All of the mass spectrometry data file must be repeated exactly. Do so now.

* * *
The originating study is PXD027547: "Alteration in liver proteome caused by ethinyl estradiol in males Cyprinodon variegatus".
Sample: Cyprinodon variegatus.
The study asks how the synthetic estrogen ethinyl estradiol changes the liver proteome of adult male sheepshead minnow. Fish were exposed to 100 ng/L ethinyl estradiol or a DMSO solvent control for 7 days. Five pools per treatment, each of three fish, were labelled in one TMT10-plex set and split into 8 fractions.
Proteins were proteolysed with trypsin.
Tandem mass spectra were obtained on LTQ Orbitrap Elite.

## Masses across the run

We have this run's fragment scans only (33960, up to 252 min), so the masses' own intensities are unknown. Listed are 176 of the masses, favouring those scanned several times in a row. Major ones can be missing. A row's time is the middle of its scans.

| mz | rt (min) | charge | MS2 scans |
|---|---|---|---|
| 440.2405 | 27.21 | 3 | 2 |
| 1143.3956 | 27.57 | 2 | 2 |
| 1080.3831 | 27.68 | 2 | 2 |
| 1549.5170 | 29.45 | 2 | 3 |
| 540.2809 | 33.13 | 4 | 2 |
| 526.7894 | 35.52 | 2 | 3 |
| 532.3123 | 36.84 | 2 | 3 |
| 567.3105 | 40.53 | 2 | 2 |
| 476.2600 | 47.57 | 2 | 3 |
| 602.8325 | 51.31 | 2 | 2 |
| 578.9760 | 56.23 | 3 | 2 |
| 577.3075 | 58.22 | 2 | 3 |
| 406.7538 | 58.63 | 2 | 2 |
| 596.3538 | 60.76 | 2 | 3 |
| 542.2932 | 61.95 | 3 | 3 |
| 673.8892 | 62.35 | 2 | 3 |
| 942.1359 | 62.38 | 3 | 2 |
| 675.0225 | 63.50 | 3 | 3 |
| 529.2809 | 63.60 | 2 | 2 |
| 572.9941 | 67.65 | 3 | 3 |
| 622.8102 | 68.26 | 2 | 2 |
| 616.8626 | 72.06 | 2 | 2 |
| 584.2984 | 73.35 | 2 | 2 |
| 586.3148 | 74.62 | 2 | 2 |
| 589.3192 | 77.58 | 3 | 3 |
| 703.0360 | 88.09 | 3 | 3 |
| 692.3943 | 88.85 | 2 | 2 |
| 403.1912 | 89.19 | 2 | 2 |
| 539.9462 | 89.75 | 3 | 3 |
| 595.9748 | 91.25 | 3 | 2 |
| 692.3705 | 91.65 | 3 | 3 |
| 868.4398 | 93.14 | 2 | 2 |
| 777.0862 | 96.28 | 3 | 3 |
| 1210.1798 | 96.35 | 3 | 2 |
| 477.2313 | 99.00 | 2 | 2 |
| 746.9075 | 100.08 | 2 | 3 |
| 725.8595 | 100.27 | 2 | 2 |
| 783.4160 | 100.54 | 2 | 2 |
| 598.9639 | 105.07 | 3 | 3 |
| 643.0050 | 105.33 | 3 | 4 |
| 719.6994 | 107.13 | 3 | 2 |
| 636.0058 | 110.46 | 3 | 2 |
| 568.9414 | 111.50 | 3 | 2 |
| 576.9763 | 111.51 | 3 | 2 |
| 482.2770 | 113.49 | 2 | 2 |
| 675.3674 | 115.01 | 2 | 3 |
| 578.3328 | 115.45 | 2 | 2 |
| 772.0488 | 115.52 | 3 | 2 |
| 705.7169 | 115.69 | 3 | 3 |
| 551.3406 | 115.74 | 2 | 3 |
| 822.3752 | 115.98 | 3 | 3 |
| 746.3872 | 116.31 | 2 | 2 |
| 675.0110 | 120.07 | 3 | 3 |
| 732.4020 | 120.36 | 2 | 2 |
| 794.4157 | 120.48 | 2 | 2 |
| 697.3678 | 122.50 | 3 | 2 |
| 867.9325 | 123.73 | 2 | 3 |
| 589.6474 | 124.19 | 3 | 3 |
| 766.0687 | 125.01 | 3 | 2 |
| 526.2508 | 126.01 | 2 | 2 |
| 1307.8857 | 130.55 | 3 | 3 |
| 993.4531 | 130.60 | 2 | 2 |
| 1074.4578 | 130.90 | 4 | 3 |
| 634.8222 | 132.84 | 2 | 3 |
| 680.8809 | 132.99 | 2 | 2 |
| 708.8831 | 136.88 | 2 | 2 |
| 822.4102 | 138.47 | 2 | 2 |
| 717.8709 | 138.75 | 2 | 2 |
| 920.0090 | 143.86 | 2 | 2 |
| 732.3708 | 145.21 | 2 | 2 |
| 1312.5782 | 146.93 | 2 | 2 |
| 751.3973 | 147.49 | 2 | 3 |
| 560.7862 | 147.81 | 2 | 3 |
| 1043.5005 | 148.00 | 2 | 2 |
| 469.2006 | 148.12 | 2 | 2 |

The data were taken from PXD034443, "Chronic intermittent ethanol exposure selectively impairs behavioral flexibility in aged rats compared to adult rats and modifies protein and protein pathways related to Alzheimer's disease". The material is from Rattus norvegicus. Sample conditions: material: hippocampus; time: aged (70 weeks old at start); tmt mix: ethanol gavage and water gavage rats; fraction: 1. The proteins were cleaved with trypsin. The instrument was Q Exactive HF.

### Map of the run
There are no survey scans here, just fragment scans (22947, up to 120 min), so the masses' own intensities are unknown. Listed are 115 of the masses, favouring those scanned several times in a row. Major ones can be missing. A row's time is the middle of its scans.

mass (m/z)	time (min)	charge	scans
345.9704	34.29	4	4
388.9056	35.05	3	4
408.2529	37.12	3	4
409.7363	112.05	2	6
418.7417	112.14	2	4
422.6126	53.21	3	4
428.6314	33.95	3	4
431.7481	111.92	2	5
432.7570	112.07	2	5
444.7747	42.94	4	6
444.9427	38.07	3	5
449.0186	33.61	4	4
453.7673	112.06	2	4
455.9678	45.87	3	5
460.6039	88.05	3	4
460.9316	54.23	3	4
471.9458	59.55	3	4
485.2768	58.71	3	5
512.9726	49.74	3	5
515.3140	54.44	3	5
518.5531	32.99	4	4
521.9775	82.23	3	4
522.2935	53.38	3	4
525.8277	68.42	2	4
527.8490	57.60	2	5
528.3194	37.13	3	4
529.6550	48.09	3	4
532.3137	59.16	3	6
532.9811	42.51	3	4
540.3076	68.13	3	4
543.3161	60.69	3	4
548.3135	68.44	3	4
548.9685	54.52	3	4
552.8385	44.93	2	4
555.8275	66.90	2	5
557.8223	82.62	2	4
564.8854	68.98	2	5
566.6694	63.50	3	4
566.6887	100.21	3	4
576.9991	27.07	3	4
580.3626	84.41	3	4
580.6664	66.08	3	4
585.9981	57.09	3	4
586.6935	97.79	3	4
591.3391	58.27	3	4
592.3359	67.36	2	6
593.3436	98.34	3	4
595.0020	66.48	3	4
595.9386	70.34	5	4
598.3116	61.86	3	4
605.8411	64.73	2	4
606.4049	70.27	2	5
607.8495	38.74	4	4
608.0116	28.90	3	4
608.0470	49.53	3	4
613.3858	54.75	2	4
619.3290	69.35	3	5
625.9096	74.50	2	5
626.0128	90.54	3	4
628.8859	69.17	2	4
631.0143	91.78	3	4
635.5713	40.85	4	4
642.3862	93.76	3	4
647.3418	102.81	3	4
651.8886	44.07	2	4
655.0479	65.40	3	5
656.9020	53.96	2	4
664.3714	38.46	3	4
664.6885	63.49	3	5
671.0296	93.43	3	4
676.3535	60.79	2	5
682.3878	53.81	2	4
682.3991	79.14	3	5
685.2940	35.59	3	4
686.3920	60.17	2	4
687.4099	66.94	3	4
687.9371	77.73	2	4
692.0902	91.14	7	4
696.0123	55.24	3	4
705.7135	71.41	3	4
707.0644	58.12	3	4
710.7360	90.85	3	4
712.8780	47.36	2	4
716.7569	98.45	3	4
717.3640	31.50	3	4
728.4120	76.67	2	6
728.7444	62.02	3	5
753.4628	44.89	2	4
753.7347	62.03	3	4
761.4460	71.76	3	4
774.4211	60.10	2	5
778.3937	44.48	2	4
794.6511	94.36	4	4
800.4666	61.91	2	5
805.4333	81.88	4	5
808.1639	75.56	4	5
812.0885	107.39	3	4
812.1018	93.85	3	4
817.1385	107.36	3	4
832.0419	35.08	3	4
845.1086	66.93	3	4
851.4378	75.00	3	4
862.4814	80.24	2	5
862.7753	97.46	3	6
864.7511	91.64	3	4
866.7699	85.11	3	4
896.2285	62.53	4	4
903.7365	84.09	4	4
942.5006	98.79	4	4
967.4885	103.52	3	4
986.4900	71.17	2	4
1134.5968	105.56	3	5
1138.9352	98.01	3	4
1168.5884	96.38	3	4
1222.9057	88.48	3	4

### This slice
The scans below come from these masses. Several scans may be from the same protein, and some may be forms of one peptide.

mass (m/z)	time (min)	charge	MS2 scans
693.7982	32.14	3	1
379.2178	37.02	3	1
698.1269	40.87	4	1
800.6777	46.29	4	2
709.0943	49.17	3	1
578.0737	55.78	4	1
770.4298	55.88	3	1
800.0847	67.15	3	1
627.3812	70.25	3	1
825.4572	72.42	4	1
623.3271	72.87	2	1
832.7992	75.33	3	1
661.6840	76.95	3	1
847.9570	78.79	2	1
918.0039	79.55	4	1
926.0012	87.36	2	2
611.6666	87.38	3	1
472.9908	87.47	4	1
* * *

The originating study is PXD027547: "Alteration in liver proteome caused by ethinyl estradiol in males Cyprinodon variegatus".
Sample: Cyprinodon variegatus.
The study asks how the synthetic estrogen ethinyl estradiol changes the liver proteome of adult male sheepshead minnow. Fish were exposed to 100 ng/L ethinyl estradiol or a DMSO solvent control for 7 days. Five pools per treatment, each of three fish, were labelled in one TMT10-plex set and split into 8 fractions.
Proteins were proteolysed with trypsin.
Tandem mass spectra were obtained on LTQ Orbitrap Elite.

## Masses across the run

We have this run's fragment scans only (33960, up to 252 min), so the masses' own intensities are unknown. Listed are 176 of the masses, favouring those scanned several times in a row. Major ones can be missing. A row's time is the middle of its scans.

| mz | rt (min) | charge | MS2 scans |
|---|---|---|---|
| 440.2405 | 27.21 | 3 | 2 |
| 1143.3956 | 27.57 | 2 | 2 |
| 1080.3831 | 27.68 | 2 | 2 |
| 1549.5170 | 29.45 | 2 | 3 |
| 540.2809 | 33.13 | 4 | 2 |
| 526.7894 | 35.52 | 2 | 3 |
| 532.3123 | 36.84 | 2 | 3 |
| 567.3105 | 40.53 | 2 | 2 |
| 476.2600 | 47.57 | 2 | 3 |
| 602.8325 | 51.31 | 2 | 2 |
| 578.9760 | 56.23 | 3 | 2 |
| 577.3075 | 58.22 | 2 | 3 |
| 406.7538 | 58.63 | 2 | 2 |
| 596.3538 | 60.76 | 2 | 3 |
| 542.2932 | 61.95 | 3 | 3 |
| 673.8892 | 62.35 | 2 | 3 |
| 942.1359 | 62.38 | 3 | 2 |
| 675.0225 | 63.50 | 3 | 3 |
| 529.2809 | 63.60 | 2 | 2 |
| 572.9941 | 67.65 | 3 | 3 |
| 622.8102 | 68.26 | 2 | 2 |
| 616.8626 | 72.06 | 2 | 2 |
| 584.2984 | 73.35 | 2 | 2 |
| 586.3148 | 74.62 | 2 | 2 |
| 589.3192 | 77.58 | 3 | 3 |
| 703.0360 | 88.09 | 3 | 3 |
| 692.3943 | 88.85 | 2 | 2 |
| 403.1912 | 89.19 | 2 | 2 |
| 539.9462 | 89.75 | 3 | 3 |
| 595.9748 | 91.25 | 3 | 2 |
| 692.3705 | 91.65 | 3 | 3 |
| 868.4398 | 93.14 | 2 | 2 |
| 777.0862 | 96.28 | 3 | 3 |
| 1210.1798 | 96.35 | 3 | 2 |
| 477.2313 | 99.00 | 2 | 2 |
| 746.9075 | 100.08 | 2 | 3 |
| 725.8595 | 100.27 | 2 | 2 |
| 783.4160 | 100.54 | 2 | 2 |
| 598.9639 | 105.07 | 3 | 3 |
| 643.0050 | 105.33 | 3 | 4 |
| 719.6994 | 107.13 | 3 | 2 |
| 636.0058 | 110.46 | 3 | 2 |
| 568.9414 | 111.50 | 3 | 2 |
| 576.9763 | 111.51 | 3 | 2 |
| 482.2770 | 113.49 | 2 | 2 |
| 675.3674 | 115.01 | 2 | 3 |
| 578.3328 | 115.45 | 2 | 2 |
| 772.0488 | 115.52 | 3 | 2 |
| 705.7169 | 115.69 | 3 | 3 |
| 551.3406 | 115.74 | 2 | 3 |
| 822.3752 | 115.98 | 3 | 3 |
| 746.3872 | 116.31 | 2 | 2 |
| 675.0110 | 120.07 | 3 | 3 |
| 732.4020 | 120.36 | 2 | 2 |
| 794.4157 | 120.48 | 2 | 2 |
| 697.3678 | 122.50 | 3 | 2 |
| 867.9325 | 123.73 | 2 | 3 |
| 589.6474 | 124.19 | 3 | 3 |
| 766.0687 | 125.01 | 3 | 2 |
| 526.2508 | 126.01 | 2 | 2 |
| 1307.8857 | 130.55 | 3 | 3 |
| 993.4531 | 130.60 | 2 | 2 |
| 1074.4578 | 130.90 | 4 | 3 |
| 634.8222 | 132.84 | 2 | 3 |
| 680.8809 | 132.99 | 2 | 2 |
| 708.8831 | 136.88 | 2 | 2 |
| 822.4102 | 138.47 | 2 | 2 |
| 717.8709 | 138.75 | 2 | 2 |
| 920.0090 | 143.86 | 2 | 2 |
| 732.3708 | 145.21 | 2 | 2 |
| 1312.5782 | 146.93 | 2 | 2 |
| 751.3973 | 147.49 | 2 | 3 |
| 560.7862 | 147.81 | 2 | 3 |
| 1043.5005 | 148.00 | 2 | 2 |
| 469.2006 | 148.12 | 2 | 2 |

The data were taken from PXD034443, "Chronic intermittent ethanol exposure selectively impairs behavioral flexibility in aged rats compared to adult rats and modifies protein and protein pathways related to Alzheimer's disease". The material is from Rattus norvegicus. Sample conditions: material: hippocampus; time: aged (70 weeks old at start); tmt mix: ethanol gavage and water gavage rats; fraction: 1. The proteins were cleaved with trypsin. The instrument was Q Exactive HF.

### Map of the run
There are no survey scans here, just fragment scans (22947, up to 120 min), so the masses' own intensities are unknown. Listed are 115 of the masses, favouring those scanned several times in a row. Major ones can be missing. A row's time is the middle of its scans.

mass (m/z)	time (min)	charge	scans
345.9704	34.29	4	4
388.9056	35.05	3	4
408.2529	37.12	3	4
409.7363	112.05	2	6
418.7417	112.14	2	4
422.6126	53.21	3	4
428.6314	33.95	3	4
431.7481	111.92	2	5
432.7570	112.07	2	5
444.7747	42.94	4	6
444.9427	38.07	3	5
449.0186	33.61	4	4
453.7673	112.06	2	4
455.9678	45.87	3	5
460.6039	88.05	3	4
460.9316	54.23	3	4
471.9458	59.55	3	4
485.2768	58.71	3	5
512.9726	49.74	3	5
515.3140	54.44	3	5
518.5531	32.99	4	4
521.9775	82.23	3	4
522.2935	53.38	3	4
525.8277	68.42	2	4
527.8490	57.60	2	5
528.3194	37.13	3	4
529.6550	48.09	3	4
532.3137	59.16	3	6
532.9811	42.51	3	4
540.3076	68.13	3	4
543.3161	60.69	3	4
548.3135	68.44	3	4
548.9685	54.52	3	4
552.8385	44.93	2	4
555.8275	66.90	2	5
557.8223	82.62	2	4
564.8854	68.98	2	5
566.6694	63.50	3	4
566.6887	100.21	3	4
576.9991	27.07	3	4
580.3626	84.41	3	4
580.6664	66.08	3	4
585.9981	57.09	3	4
586.6935	97.79	3	4
591.3391	58.27	3	4
592.3359	67.36	2	6
593.3436	98.34	3	4
595.0020	66.48	3	4
595.9386	70.34	5	4
598.3116	61.86	3	4
605.8411	64.73	2	4
606.4049	70.27	2	5
607.8495	38.74	4	4
608.0116	28.90	3	4
608.0470	49.53	3	4
613.3858	54.75	2	4
619.3290	69.35	3	5
625.9096	74.50	2	5
626.0128	90.54	3	4
628.8859	69.17	2	4
631.0143	91.78	3	4
635.5713	40.85	4	4
642.3862	93.76	3	4
647.3418	102.81	3	4
651.8886	44.07	2	4
655.0479	65.40	3	5
656.9020	53.96	2	4
664.3714	38.46	3	4
664.6885	63.49	3	5
671.0296	93.43	3	4
676.3535	60.79	2	5
682.3878	53.81	2	4
682.3991	79.14	3	5
685.2940	35.59	3	4
686.3920	60.17	2	4
687.4099	66.94	3	4
687.9371	77.73	2	4
692.0902	91.14	7	4
696.0123	55.24	3	4
705.7135	71.41	3	4
707.0644	58.12	3	4
710.7360	90.85	3	4
712.8780	47.36	2	4
716.7569	98.45	3	4
717.3640	31.50	3	4
728.4120	76.67	2	6
728.7444	62.02	3	5
753.4628	44.89	2	4
753.7347	62.03	3	4
761.4460	71.76	3	4
774.4211	60.10	2	5
778.3937	44.48	2	4
794.6511	94.36	4	4
800.4666	61.91	2	5
805.4333	81.88	4	5
808.1639	75.56	4	5
812.0885	107.39	3	4
812.1018	93.85	3	4
817.1385	107.36	3	4
832.0419	35.08	3	4
845.1086	66.93	3	4
851.4378	75.00	3	4
862.4814	80.24	2	5
862.7753	97.46	3	6
864.7511	91.64	3	4
866.7699	85.11	3	4
896.2285	62.53	4	4
903.7365	84.09	4	4
942.5006	98.79	4	4
967.4885	103.52	3	4
986.4900	71.17	2	4
1134.5968	105.56	3	5
1138.9352	98.01	3	4
1168.5884	96.38	3	4
1222.9057	88.48	3	4

### This slice
The scans below come from these masses. Several scans may be from the same protein, and some may be forms of one peptide.

mass (m/z)	time (min)	charge	MS2 scans
693.7982	32.14	3	1
379.2178	37.02	3	1
698.1269	40.87	4	1
800.6777	46.29	4	2
709.0943	49.17	3	1
578.0737	55.78	4	1
770.4298	55.88	3	1
800.0847	67.15	3	1
627.3812	70.25	3	1
825.4572	72.42	4	1
623.3271	72.87	2	1
832.7992	75.33	3	1
661.6840	76.95	3	1
847.9570	78.79	2	1
918.0039	79.55	4	1
926.0012	87.36	2	2
611.6666	87.38	3	1
472.9908	87.47	4	1